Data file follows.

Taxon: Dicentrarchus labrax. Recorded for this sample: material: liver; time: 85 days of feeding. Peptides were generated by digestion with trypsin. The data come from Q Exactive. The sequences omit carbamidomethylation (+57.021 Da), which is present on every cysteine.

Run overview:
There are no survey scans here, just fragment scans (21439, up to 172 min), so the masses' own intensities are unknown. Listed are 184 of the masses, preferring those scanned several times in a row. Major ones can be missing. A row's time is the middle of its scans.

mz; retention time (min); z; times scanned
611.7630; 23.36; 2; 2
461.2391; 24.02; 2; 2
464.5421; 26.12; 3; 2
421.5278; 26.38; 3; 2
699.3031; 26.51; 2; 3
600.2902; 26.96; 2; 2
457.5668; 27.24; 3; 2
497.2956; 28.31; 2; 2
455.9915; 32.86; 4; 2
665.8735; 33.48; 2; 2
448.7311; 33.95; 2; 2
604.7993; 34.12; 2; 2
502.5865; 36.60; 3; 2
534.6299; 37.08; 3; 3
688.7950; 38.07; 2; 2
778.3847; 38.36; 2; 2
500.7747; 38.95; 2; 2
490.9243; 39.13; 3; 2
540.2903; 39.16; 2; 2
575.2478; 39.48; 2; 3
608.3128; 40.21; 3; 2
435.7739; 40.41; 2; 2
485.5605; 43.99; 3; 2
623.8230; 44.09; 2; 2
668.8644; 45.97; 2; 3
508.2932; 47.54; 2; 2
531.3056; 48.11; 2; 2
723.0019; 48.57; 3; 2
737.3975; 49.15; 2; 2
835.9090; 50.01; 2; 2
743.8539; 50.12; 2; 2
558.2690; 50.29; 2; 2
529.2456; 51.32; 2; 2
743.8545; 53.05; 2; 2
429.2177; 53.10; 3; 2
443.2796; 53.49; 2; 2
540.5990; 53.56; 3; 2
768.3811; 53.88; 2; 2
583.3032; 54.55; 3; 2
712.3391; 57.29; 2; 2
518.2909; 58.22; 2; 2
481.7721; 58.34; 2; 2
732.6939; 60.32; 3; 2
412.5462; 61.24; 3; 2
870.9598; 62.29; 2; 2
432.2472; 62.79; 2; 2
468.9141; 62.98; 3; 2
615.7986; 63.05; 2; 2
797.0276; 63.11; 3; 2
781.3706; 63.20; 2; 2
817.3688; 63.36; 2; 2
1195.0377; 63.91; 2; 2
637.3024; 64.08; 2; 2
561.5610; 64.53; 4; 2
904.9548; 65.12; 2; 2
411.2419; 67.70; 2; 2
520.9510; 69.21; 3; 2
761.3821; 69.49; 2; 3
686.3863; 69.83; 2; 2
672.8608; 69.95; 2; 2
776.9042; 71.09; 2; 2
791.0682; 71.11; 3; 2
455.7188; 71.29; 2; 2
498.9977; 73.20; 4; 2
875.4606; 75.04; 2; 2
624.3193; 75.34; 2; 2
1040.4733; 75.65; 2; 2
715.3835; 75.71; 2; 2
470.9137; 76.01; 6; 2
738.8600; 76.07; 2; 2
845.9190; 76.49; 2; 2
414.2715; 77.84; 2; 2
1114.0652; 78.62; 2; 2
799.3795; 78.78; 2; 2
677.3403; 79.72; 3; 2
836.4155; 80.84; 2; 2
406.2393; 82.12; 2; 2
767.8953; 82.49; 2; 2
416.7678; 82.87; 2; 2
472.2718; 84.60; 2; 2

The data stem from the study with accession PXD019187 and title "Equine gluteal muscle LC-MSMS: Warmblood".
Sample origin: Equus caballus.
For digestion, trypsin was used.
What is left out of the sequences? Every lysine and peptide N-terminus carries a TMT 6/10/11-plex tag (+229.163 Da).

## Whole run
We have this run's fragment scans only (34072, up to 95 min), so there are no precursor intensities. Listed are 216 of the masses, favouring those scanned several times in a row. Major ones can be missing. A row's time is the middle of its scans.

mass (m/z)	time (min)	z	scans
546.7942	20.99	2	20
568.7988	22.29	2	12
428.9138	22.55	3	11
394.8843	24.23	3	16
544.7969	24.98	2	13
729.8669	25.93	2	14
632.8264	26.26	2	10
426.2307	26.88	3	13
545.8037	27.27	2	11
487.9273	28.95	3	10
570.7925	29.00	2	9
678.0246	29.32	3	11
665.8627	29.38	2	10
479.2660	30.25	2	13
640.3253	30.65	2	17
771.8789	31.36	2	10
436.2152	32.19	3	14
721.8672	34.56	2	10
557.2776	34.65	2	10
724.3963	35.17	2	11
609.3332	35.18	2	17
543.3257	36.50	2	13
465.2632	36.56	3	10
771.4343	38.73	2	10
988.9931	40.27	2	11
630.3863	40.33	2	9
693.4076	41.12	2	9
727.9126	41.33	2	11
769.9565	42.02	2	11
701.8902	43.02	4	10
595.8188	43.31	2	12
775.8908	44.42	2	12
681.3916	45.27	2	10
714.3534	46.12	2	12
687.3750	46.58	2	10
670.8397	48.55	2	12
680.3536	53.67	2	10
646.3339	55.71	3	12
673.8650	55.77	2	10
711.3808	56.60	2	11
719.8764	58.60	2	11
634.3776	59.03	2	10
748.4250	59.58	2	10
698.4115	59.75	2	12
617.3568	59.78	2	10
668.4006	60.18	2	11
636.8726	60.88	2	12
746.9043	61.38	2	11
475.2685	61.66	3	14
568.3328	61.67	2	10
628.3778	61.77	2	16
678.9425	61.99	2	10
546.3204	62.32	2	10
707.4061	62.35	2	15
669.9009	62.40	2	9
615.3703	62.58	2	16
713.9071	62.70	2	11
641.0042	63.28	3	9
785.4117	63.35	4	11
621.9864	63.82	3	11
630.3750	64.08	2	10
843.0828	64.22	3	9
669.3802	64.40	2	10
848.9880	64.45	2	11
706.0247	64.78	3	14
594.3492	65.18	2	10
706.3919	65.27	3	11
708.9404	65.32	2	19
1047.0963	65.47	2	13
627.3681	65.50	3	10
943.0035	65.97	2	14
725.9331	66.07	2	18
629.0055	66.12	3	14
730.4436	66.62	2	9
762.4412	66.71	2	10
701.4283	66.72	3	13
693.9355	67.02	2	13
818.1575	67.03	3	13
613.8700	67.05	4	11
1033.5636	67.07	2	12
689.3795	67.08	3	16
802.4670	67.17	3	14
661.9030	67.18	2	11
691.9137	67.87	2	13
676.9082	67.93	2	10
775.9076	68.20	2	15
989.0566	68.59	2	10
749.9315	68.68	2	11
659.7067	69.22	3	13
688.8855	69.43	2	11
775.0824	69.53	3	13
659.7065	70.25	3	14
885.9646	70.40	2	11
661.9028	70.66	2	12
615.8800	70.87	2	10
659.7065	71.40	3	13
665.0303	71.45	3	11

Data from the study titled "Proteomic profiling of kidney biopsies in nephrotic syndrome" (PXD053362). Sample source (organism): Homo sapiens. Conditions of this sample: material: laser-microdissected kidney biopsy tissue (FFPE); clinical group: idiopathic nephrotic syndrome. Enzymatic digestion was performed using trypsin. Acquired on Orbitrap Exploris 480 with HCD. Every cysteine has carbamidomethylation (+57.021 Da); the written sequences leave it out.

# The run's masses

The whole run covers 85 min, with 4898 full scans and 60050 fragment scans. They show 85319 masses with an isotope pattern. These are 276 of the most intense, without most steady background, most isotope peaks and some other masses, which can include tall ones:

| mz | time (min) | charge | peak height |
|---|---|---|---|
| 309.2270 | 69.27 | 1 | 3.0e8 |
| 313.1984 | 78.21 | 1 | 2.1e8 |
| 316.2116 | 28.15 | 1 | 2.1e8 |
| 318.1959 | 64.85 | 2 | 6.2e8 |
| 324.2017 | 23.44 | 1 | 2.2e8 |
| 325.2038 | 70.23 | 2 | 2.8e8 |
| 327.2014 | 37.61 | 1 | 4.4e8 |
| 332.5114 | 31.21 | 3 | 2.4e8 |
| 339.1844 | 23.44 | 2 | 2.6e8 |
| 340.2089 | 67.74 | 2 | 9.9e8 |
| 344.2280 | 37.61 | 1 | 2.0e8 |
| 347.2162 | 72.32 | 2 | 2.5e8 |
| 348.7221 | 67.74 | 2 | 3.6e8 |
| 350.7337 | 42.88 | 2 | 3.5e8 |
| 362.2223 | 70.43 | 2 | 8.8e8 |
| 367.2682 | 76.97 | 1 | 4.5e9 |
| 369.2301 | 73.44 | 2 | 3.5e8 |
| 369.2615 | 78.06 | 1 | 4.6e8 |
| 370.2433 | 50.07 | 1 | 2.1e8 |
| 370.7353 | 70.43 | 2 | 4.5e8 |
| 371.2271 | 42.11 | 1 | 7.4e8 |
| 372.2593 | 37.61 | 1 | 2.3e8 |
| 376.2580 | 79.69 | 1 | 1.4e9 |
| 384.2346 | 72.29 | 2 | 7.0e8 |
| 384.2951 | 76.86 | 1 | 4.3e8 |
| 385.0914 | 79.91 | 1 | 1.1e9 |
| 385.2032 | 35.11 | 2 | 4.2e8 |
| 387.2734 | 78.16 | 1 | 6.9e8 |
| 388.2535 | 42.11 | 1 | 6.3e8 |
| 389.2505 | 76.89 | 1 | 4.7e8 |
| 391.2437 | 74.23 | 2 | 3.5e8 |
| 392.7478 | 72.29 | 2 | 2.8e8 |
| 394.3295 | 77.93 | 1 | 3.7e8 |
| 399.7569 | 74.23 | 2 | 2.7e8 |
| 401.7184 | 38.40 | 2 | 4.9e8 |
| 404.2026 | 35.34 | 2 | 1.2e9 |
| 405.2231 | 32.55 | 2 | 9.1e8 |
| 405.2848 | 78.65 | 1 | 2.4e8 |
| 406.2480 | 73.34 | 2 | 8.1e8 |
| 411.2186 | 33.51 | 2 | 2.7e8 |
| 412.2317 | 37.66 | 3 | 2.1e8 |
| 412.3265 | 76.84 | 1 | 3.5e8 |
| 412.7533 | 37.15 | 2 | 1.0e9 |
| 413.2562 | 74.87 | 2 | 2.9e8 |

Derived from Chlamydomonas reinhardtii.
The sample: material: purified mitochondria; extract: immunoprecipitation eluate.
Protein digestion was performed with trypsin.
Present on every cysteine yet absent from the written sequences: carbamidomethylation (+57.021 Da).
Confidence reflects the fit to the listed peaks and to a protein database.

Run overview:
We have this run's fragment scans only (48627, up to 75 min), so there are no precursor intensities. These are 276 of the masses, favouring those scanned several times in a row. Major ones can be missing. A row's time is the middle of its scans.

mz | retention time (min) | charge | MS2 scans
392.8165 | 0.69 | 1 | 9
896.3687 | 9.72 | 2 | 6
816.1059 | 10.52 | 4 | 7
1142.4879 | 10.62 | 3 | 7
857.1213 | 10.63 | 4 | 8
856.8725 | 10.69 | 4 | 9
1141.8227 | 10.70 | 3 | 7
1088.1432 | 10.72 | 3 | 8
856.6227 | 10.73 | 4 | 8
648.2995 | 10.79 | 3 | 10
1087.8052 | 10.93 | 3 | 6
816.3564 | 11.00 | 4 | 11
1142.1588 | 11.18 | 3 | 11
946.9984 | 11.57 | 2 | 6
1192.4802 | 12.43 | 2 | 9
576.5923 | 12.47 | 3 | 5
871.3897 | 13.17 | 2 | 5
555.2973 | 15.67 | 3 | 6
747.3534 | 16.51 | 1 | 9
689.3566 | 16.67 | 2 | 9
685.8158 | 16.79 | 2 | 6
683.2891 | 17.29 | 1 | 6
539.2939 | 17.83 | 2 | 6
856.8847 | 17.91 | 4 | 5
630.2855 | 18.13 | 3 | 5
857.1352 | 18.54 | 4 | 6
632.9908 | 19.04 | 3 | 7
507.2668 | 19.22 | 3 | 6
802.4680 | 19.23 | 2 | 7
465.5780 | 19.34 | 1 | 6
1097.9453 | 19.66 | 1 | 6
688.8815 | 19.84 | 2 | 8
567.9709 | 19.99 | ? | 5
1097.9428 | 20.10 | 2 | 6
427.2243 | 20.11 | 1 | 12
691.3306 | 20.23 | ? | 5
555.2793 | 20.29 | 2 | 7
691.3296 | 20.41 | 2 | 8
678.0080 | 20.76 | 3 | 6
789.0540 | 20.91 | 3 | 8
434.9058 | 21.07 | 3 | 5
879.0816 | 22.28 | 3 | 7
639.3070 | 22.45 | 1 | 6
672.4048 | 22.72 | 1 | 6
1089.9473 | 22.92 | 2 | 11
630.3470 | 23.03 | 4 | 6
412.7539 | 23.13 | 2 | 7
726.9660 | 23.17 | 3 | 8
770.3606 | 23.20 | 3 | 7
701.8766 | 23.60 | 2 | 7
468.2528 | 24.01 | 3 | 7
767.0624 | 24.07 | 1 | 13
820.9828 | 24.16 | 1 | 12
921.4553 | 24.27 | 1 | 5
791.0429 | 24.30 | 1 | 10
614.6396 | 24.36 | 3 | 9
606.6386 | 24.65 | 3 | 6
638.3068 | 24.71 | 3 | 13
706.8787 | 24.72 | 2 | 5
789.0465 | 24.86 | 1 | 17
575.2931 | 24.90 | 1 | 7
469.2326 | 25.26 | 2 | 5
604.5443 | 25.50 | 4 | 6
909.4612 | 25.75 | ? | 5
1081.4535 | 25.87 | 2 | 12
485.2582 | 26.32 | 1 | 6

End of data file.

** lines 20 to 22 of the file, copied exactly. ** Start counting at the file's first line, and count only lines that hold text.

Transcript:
778.3847; 38.36; 2; 2
500.7747; 38.95; 2; 2
490.9243; 39.13; 3; 2